samedi 11 avril 2009

μετὰ φόβου καὶ τρόμου τὴν ἑαυτῶν σωτηρίαν κατεργάζεσθε



Matt Taibbi ironise sur les réactions "augustiniennes" de certains Américains face au passage de 85% à 75% de Chrétiens (selon certains, si on perd la croyance au Péché Originel, on en arrive nécessairement au Totalitarisme, ce qui est une justification hautement plausible de ce dogme...) :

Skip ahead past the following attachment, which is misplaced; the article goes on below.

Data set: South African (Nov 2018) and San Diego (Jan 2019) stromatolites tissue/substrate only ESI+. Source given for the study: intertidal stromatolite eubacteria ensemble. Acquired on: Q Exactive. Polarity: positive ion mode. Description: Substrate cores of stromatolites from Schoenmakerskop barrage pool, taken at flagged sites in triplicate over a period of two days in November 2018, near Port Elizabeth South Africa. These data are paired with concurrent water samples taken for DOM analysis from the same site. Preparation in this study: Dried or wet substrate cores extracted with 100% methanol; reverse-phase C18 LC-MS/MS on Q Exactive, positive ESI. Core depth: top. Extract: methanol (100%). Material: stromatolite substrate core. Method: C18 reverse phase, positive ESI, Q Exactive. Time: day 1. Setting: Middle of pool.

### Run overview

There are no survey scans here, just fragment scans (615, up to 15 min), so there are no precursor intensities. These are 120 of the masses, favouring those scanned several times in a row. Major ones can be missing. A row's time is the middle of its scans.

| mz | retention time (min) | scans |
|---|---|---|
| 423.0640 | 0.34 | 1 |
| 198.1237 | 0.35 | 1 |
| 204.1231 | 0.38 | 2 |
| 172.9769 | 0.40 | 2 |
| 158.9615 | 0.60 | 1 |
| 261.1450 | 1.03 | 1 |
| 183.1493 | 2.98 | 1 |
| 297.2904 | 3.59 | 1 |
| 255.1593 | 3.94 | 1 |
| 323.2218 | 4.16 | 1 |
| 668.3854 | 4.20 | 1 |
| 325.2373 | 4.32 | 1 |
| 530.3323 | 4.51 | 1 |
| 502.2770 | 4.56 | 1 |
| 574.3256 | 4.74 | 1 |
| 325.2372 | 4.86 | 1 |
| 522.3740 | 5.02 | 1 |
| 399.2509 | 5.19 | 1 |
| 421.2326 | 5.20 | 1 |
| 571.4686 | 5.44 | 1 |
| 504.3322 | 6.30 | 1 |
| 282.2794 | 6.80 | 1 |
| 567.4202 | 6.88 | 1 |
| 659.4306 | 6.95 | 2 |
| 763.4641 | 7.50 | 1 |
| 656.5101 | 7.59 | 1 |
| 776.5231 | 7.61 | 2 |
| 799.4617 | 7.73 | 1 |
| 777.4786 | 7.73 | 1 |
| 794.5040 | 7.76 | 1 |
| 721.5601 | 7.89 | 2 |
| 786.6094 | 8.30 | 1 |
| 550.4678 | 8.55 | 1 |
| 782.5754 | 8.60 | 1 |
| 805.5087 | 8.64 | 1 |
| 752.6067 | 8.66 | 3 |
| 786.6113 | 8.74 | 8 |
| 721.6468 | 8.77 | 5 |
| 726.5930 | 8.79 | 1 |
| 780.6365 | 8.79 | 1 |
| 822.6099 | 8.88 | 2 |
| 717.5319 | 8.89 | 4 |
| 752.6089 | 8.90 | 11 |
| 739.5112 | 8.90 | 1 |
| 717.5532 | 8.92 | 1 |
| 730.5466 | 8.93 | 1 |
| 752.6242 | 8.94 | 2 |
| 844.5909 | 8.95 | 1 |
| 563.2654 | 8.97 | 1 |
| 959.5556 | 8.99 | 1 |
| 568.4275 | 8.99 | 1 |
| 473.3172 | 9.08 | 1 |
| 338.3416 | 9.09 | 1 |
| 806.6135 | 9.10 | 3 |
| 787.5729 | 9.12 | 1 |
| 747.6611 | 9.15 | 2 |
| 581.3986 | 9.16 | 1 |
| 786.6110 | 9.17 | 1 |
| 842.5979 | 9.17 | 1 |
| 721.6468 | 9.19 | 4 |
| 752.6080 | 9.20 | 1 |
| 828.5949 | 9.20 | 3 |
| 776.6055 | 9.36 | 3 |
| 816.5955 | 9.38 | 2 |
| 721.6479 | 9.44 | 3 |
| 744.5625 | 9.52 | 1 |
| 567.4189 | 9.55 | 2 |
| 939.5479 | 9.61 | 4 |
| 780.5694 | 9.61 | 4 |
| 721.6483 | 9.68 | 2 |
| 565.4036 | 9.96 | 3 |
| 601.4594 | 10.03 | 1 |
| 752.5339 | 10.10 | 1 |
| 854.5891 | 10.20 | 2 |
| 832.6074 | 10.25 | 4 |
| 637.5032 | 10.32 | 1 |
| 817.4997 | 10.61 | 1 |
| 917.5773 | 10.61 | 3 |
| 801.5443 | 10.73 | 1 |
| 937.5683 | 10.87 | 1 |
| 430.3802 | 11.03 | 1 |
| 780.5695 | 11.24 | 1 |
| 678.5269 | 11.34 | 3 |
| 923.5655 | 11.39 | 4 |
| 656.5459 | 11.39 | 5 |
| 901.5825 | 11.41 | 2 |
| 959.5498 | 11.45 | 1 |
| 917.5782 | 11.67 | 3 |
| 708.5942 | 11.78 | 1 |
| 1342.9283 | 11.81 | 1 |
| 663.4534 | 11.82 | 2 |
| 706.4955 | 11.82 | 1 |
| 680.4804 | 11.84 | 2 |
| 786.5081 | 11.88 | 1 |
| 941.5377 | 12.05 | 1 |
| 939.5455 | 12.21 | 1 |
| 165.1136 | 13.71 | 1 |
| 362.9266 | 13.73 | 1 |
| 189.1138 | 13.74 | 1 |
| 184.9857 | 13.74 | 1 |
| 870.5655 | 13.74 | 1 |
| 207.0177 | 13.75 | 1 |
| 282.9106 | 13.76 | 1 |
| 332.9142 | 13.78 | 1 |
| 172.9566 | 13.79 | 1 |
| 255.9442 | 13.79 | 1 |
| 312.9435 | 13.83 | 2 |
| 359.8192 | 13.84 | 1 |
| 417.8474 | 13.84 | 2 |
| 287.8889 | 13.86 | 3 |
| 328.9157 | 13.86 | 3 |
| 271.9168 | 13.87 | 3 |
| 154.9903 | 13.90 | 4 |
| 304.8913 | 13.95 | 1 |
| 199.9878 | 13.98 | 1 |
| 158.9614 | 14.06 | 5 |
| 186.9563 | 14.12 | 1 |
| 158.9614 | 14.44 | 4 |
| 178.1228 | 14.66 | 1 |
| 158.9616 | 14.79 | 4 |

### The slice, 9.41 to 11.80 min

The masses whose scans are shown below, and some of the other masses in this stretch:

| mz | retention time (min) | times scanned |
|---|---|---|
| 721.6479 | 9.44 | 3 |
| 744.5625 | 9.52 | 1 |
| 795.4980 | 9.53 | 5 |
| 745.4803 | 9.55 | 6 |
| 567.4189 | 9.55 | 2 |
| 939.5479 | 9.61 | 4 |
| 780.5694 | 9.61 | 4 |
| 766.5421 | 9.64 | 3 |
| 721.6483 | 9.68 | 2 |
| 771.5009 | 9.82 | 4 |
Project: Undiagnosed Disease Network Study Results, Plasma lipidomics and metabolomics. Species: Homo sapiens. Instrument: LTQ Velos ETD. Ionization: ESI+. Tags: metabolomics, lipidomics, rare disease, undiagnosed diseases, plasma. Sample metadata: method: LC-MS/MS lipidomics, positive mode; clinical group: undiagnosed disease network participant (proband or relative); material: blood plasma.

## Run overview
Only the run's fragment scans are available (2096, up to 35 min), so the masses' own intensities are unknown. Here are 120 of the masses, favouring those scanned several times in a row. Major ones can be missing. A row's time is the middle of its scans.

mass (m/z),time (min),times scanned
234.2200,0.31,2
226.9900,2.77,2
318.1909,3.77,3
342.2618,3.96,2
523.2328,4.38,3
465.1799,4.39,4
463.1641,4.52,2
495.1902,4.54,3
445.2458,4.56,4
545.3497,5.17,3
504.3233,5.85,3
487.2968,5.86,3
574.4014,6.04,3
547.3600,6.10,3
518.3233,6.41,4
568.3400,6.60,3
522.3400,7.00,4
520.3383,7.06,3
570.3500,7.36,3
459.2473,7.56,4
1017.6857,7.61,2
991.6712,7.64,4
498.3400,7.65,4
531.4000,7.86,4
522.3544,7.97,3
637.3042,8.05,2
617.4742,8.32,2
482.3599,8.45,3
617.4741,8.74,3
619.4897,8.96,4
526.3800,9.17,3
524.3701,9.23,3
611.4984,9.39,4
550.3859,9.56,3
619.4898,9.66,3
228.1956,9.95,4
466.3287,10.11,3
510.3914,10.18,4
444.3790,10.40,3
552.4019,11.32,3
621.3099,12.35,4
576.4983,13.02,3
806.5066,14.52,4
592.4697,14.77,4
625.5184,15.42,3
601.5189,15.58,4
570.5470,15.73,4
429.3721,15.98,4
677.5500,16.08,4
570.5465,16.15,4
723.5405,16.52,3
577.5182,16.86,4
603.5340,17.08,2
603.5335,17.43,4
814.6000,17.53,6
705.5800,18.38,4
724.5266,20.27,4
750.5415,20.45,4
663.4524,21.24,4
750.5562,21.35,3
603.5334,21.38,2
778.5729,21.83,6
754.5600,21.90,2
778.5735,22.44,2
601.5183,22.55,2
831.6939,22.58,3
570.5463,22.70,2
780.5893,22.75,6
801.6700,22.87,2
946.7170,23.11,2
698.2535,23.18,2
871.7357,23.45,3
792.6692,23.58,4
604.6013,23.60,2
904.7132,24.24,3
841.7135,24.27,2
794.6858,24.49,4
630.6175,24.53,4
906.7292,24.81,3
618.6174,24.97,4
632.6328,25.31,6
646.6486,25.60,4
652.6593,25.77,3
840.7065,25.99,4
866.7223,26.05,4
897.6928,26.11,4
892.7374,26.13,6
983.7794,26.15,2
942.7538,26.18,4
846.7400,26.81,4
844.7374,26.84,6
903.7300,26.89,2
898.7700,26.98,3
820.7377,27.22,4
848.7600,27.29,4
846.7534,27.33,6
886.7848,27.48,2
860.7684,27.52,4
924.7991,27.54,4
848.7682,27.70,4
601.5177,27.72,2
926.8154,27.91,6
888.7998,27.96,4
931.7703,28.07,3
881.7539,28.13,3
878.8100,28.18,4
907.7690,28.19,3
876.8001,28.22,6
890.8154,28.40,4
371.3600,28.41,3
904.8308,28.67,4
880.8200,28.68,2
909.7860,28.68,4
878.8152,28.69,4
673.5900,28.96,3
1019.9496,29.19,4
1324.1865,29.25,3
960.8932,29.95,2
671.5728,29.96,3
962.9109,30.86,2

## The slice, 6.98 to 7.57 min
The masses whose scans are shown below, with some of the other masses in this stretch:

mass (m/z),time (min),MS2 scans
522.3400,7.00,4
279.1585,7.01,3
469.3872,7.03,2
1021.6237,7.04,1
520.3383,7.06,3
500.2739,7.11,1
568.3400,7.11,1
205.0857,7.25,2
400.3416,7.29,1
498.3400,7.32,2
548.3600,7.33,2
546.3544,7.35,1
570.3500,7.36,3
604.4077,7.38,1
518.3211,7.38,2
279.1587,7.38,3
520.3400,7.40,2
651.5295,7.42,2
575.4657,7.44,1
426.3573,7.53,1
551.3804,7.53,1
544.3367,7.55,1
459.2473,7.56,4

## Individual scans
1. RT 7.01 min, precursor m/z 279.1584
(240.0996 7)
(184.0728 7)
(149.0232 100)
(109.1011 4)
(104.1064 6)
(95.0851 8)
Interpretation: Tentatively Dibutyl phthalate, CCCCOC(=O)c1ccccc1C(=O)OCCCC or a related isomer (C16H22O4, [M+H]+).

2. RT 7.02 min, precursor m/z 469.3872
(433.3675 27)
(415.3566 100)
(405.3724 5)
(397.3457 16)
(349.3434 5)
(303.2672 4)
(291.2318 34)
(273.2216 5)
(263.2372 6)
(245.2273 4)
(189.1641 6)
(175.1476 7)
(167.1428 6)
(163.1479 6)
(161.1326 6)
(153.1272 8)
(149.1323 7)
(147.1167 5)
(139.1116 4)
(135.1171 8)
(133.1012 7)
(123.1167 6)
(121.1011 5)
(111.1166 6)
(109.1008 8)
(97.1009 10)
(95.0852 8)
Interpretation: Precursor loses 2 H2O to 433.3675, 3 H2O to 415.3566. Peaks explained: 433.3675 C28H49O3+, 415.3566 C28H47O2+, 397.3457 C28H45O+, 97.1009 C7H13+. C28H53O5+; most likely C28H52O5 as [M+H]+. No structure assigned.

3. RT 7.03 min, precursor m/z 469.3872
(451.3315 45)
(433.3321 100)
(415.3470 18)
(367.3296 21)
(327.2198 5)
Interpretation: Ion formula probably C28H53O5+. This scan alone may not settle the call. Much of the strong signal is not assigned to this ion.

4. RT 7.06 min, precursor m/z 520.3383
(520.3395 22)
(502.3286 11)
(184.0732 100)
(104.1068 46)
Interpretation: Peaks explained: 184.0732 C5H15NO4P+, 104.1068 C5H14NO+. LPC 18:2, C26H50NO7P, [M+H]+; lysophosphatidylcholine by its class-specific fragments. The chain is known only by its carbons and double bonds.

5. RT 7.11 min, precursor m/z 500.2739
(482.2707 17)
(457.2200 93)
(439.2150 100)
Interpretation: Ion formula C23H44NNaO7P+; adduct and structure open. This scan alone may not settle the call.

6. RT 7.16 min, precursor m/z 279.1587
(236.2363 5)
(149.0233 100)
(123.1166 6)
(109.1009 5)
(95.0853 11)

The one thing I wonder about is this notion that somehow religions are “more realistic” because they teach children that people are bad. First of all, I don’t think this is really what religions do. In my experience, religion taught something very different: that because two half-naked people with leaves over their genitals named Adam and Eve ate an apple in paradise a billion years ago, I, Matt Taibbi, was somehow a sinner and doomed to roast in the hot flames of hell for a billion years unless I accepted God’s authority. Which was not “realistic” at all, I don’t think, but completely retarded on about nineteen different levels. Moreover, you teach any normal kid the Bible and what he’s going to get from it is not a “realistic” view of the world but a disturbing series of questions to ponder. Like for instance, what does it mean when my own parents tell me, with a straight face, a story about God asking Abraham to sacrifice his only son? You’re a little kid, listening at bedtime in your pee-jays to the story, expecting that Abraham is going to tell God to go fuck himself because he loves his children so much, and be rewarded for doing so. Instead it’s exactly the opposite, the father in the story is rewarded for being willing to carve his innocent son up with a knife, the moral of the story somehow being not that God is an insane murderous psychopath, but that God is just and wise and should be obeyed. When the story is over, Dad tucks you in to bed and says he’ll see you in the morning. Now that’s realism for you.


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